The Struggle: In Icarus Transfigured, I described my creative process this way: “For him, perception was a barrier in his tumultuous work, though it was the female body, particularly, that stood between him and what lay beyond perception. As symbol or object it kept him shackled to the representational world of things: to the very realm that gave expression to all his anxieties and phobias. He could just endure to paint it flying apart at the seams.”
Toy Lies (oil) 1987. The reflective patchwork of the brilliant blue balloon is due to use of Rapid-Set. This is also the first occasion where I used Naples yellow, though principally as a scrubber color.
Rapid-Set Medium: Rapid-Set* medium was exactly what its name implied. It was a fast-setting oil medium. Given my thin application of paint in these days (prior to my development of a scumbling technique), my paints dried exceptionally fast, with the paint skin being both sticky and brittle. There was a great deal of drag on the brush, and not much time to blend. The feel was similar to the approach where viscous, undiluted stand oil is applied with a stiff bristle brush. This gave an encaustic look to my calcium carbonate oil-primed canvases, which is visible in these photo images. Acidic color further enhances this perception: i.e., Mediterranean earth tones intermingled with bright plastic colors.
I had little experience in pure “oil painting,” and consequently adopted Rapid-Set from instructor Robert Barnes, who was then experimenting with it. Barnes once complained that, when he took up a brush to use the stuff, he did not slow down for fear the brush would stick fast to the surface of his painting and he would be unable to remove it. Once I moved into an apartment, I abandoned the toxic medium for stand oil, and later returned to refined linseed oil to facilitate finer details.
In retrospect, I think my 1986 and 1987 works show, in their small way, the influence of Robert Barnes, who I regard to be one of the finest abstract-figurative painters of modern times.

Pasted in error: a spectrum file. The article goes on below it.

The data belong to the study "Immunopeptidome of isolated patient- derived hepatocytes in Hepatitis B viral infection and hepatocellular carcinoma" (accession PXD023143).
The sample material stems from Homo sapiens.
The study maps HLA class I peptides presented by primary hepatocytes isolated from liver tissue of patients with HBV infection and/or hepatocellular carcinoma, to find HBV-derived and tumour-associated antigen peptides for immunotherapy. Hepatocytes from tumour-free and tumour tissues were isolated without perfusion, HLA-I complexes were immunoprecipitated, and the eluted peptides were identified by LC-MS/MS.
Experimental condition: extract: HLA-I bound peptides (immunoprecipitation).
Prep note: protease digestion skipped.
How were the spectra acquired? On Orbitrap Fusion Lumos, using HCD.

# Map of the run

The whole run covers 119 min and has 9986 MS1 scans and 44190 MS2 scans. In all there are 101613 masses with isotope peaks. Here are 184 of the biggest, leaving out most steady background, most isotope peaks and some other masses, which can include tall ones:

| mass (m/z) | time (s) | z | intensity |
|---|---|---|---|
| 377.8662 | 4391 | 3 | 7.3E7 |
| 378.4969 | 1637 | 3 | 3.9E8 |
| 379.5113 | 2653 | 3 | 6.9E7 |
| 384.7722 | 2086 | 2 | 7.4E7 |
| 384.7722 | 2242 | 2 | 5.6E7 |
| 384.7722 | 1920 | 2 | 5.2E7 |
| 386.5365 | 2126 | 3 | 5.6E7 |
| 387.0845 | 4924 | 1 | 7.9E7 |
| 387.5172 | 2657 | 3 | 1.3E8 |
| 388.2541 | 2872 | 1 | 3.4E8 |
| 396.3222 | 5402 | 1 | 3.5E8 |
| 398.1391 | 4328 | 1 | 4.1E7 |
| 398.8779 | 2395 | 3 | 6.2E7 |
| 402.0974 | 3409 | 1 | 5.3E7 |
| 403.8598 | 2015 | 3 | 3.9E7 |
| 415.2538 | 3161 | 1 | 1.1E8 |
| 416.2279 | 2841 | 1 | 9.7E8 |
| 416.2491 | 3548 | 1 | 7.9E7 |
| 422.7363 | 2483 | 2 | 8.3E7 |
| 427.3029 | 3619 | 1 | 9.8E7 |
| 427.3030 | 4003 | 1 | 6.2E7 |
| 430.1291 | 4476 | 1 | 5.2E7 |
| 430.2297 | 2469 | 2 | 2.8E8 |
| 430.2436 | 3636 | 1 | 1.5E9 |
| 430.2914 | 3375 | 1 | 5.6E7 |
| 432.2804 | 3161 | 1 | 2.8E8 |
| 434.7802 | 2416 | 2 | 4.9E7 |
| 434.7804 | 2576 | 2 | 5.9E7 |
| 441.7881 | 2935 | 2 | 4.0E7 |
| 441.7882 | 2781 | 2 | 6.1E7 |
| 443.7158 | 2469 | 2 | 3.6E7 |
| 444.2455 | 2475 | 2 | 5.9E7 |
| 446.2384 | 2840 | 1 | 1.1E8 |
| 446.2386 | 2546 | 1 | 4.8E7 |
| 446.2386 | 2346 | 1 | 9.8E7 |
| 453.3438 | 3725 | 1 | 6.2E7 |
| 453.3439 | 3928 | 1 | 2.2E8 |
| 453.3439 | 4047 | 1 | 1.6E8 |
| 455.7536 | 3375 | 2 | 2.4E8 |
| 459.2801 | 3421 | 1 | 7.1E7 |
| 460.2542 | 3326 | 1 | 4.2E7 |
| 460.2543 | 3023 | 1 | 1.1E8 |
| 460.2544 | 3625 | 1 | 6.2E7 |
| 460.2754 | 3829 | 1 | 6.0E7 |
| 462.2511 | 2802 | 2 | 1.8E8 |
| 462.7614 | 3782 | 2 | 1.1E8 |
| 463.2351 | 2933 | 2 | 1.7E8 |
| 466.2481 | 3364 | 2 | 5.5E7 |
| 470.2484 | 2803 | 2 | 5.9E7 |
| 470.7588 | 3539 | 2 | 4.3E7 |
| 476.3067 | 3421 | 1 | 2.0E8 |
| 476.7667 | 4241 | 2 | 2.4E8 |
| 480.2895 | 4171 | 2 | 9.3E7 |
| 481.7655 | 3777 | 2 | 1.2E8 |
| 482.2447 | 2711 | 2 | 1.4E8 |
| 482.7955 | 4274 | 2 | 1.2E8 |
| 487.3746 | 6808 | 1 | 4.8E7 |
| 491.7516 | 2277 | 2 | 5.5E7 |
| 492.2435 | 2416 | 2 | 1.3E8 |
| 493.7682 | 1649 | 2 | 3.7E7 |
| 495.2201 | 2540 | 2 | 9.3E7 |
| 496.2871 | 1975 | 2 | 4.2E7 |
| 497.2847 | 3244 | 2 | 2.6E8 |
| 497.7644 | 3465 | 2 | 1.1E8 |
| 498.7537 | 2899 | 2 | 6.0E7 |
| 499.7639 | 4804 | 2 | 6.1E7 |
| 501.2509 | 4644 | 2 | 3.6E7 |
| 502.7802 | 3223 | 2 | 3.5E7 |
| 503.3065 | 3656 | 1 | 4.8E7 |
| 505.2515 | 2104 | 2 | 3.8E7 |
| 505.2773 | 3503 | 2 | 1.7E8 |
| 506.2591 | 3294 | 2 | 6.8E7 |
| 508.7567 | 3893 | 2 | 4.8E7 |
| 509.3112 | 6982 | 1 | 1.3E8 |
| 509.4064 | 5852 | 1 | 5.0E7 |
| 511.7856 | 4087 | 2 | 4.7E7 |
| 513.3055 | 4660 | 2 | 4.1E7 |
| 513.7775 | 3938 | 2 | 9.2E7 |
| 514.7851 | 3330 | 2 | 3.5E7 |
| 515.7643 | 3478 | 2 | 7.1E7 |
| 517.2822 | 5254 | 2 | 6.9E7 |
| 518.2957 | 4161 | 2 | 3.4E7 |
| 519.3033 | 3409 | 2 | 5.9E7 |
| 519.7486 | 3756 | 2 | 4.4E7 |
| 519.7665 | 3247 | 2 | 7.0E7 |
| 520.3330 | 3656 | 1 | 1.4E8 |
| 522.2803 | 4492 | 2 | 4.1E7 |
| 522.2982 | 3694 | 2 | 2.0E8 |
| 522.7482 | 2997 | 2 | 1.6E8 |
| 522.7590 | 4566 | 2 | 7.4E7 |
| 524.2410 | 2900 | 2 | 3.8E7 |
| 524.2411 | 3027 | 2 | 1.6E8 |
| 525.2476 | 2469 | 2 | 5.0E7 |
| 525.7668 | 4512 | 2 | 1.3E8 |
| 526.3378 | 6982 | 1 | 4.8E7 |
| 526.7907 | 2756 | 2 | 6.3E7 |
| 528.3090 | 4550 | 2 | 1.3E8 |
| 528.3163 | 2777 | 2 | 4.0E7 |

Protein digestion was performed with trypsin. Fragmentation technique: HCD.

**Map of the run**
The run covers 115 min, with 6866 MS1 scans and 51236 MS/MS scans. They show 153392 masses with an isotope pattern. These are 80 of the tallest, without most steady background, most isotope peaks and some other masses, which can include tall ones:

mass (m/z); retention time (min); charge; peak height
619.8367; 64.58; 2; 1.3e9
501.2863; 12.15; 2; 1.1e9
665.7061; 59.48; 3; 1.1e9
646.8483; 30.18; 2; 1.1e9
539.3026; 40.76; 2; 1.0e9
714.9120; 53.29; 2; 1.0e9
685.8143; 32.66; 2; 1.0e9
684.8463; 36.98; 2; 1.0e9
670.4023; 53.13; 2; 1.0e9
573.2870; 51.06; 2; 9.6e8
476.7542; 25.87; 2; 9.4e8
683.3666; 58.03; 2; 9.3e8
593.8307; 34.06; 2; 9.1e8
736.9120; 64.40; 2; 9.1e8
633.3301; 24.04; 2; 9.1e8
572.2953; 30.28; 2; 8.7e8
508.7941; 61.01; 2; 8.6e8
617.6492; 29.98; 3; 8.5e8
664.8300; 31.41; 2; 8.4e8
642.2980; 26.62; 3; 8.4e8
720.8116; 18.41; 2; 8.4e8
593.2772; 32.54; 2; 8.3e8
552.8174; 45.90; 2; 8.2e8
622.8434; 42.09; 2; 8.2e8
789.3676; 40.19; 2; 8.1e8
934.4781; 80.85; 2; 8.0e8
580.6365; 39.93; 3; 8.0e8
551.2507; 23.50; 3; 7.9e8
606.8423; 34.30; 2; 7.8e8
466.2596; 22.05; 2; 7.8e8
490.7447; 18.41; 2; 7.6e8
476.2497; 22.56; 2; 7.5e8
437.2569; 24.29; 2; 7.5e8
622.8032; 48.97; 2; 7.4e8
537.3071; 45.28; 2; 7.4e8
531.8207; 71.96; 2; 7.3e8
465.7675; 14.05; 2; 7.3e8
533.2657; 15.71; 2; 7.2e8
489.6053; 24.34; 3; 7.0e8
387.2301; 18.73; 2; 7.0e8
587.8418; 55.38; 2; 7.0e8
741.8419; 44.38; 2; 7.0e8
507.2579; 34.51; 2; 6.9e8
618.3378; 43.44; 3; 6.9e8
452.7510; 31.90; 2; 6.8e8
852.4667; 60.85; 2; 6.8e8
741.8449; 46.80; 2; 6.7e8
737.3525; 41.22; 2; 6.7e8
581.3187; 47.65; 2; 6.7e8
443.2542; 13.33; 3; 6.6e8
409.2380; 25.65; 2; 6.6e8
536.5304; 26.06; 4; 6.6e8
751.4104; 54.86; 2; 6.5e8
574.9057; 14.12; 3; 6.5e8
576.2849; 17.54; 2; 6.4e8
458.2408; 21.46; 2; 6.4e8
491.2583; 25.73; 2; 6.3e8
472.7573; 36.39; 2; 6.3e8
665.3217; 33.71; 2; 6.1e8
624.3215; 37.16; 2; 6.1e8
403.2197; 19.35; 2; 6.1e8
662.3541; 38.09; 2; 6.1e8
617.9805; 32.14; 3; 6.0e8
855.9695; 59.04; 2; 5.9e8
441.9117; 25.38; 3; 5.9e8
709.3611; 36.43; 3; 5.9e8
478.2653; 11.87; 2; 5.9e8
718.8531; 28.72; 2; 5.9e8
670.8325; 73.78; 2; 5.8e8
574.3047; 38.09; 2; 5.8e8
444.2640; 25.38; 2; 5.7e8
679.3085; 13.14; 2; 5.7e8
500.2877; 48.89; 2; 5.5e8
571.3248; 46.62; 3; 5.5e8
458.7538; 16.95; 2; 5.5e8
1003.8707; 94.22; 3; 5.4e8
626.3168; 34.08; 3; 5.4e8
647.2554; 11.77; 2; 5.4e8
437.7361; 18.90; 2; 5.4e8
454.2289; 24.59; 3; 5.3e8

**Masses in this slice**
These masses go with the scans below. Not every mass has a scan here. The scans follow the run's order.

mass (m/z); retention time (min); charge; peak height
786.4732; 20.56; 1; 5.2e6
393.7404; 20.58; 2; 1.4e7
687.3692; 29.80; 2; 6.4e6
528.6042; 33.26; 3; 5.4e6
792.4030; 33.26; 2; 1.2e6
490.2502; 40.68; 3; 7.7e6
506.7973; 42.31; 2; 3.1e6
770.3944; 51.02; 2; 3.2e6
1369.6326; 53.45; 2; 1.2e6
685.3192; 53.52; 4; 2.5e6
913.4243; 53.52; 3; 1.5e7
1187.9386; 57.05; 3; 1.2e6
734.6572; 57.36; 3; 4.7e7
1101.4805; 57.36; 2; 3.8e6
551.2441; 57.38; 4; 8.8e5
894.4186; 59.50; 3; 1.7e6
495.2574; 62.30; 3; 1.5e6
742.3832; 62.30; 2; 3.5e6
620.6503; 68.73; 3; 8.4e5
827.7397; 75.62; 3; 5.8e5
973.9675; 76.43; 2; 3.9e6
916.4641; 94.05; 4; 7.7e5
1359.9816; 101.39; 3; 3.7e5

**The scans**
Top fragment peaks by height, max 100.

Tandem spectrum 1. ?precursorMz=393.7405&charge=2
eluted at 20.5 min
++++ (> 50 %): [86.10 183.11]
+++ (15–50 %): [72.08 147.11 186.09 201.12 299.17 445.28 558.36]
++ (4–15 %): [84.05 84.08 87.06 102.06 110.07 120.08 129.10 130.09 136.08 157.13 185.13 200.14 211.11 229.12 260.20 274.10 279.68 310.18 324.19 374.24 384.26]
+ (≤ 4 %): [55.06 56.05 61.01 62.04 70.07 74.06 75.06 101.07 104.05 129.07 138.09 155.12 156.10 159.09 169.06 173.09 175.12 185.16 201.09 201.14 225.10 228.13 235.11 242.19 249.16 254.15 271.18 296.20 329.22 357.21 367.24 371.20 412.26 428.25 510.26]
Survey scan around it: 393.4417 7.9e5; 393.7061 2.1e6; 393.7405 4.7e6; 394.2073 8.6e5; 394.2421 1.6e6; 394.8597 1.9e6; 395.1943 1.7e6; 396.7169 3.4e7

(*I cannot find my old bottle of this discontinued painting medium; and I can find no reference to it with words searches on the Internet. I believe Liquitex made Rapid-Set, but cannot be certain.)
Giddy Girls and Logic (oil) 1987. Cynicism replaces unfettered Romanticism.
When War Brides Wax Still-Life (oil) 1988. The color sensibility in Indiana University’s painting program was different that what I explored at The University of Memphis. It was a Mediterranean palette of Naples yellow, sienna, umber, and Venetian red. Greens were of a blue or teal tinge. The color was essentially that of Northern Italy during the Quattrocento. I never fully adopted this palette, but there are hints of it.
Que Sais-je? (oil) 1988. Use of a limited palette, similar in approach to Giddy Girls and Logic and other works of this period. In the second photograph I stand next to Que Sais-je? at my BFA show opening.
The Table (oil) 1988: This is my last IU studio painting (summer 1988). It is unlikely that I used Rapid-Set for this canvas.
The Table (Study) 1988: An aged study found among random papers. On the flip side of this is the beginning of a draft letter to the Phyllis Kind Gallery in Chicago. It was the one gallery in the Midwest to which I aspired to gain entry, chiefly because its association with The Chicago Monster School (Harry Who? School). I received a positive letter from the gallery director, who unfortunately informed me that the gallery was relocating to New York.
Lay of The Land: Observation, assimilation, and transformation are operative words to describe my education. A Bachelor and Masters degree in art do not signify much more than additional opportunities to pursue these goals in other environments. It is criminal to think one needs an institution to be an accomplished artist or art instructor. I would know as much as I do now had I come by the same information differently.
Art is held in esteem by a good many folks, and, in the vicinity where I teach, several galleries are open daily to the public, and exhibitions rotate monthly. The art seen here is often quite good, and occasionally extraordinary; and yet, the number of people who pass through these galleries, apart from students rushing to get to class, is shockingly few. This experience is repeated in every gallery in every city in America every day. Galleries may not be museums, but they may hold future treasures to be found in museums.
Another truism of art students is that they, like the indifferent public, too often express little to no interest in the work of their peers, or in the work of exhibitors in galleries they pass on the way to the classroom. The longer the student sticks to his or her work, the sooner they come to realize that there is much to learn from other artists.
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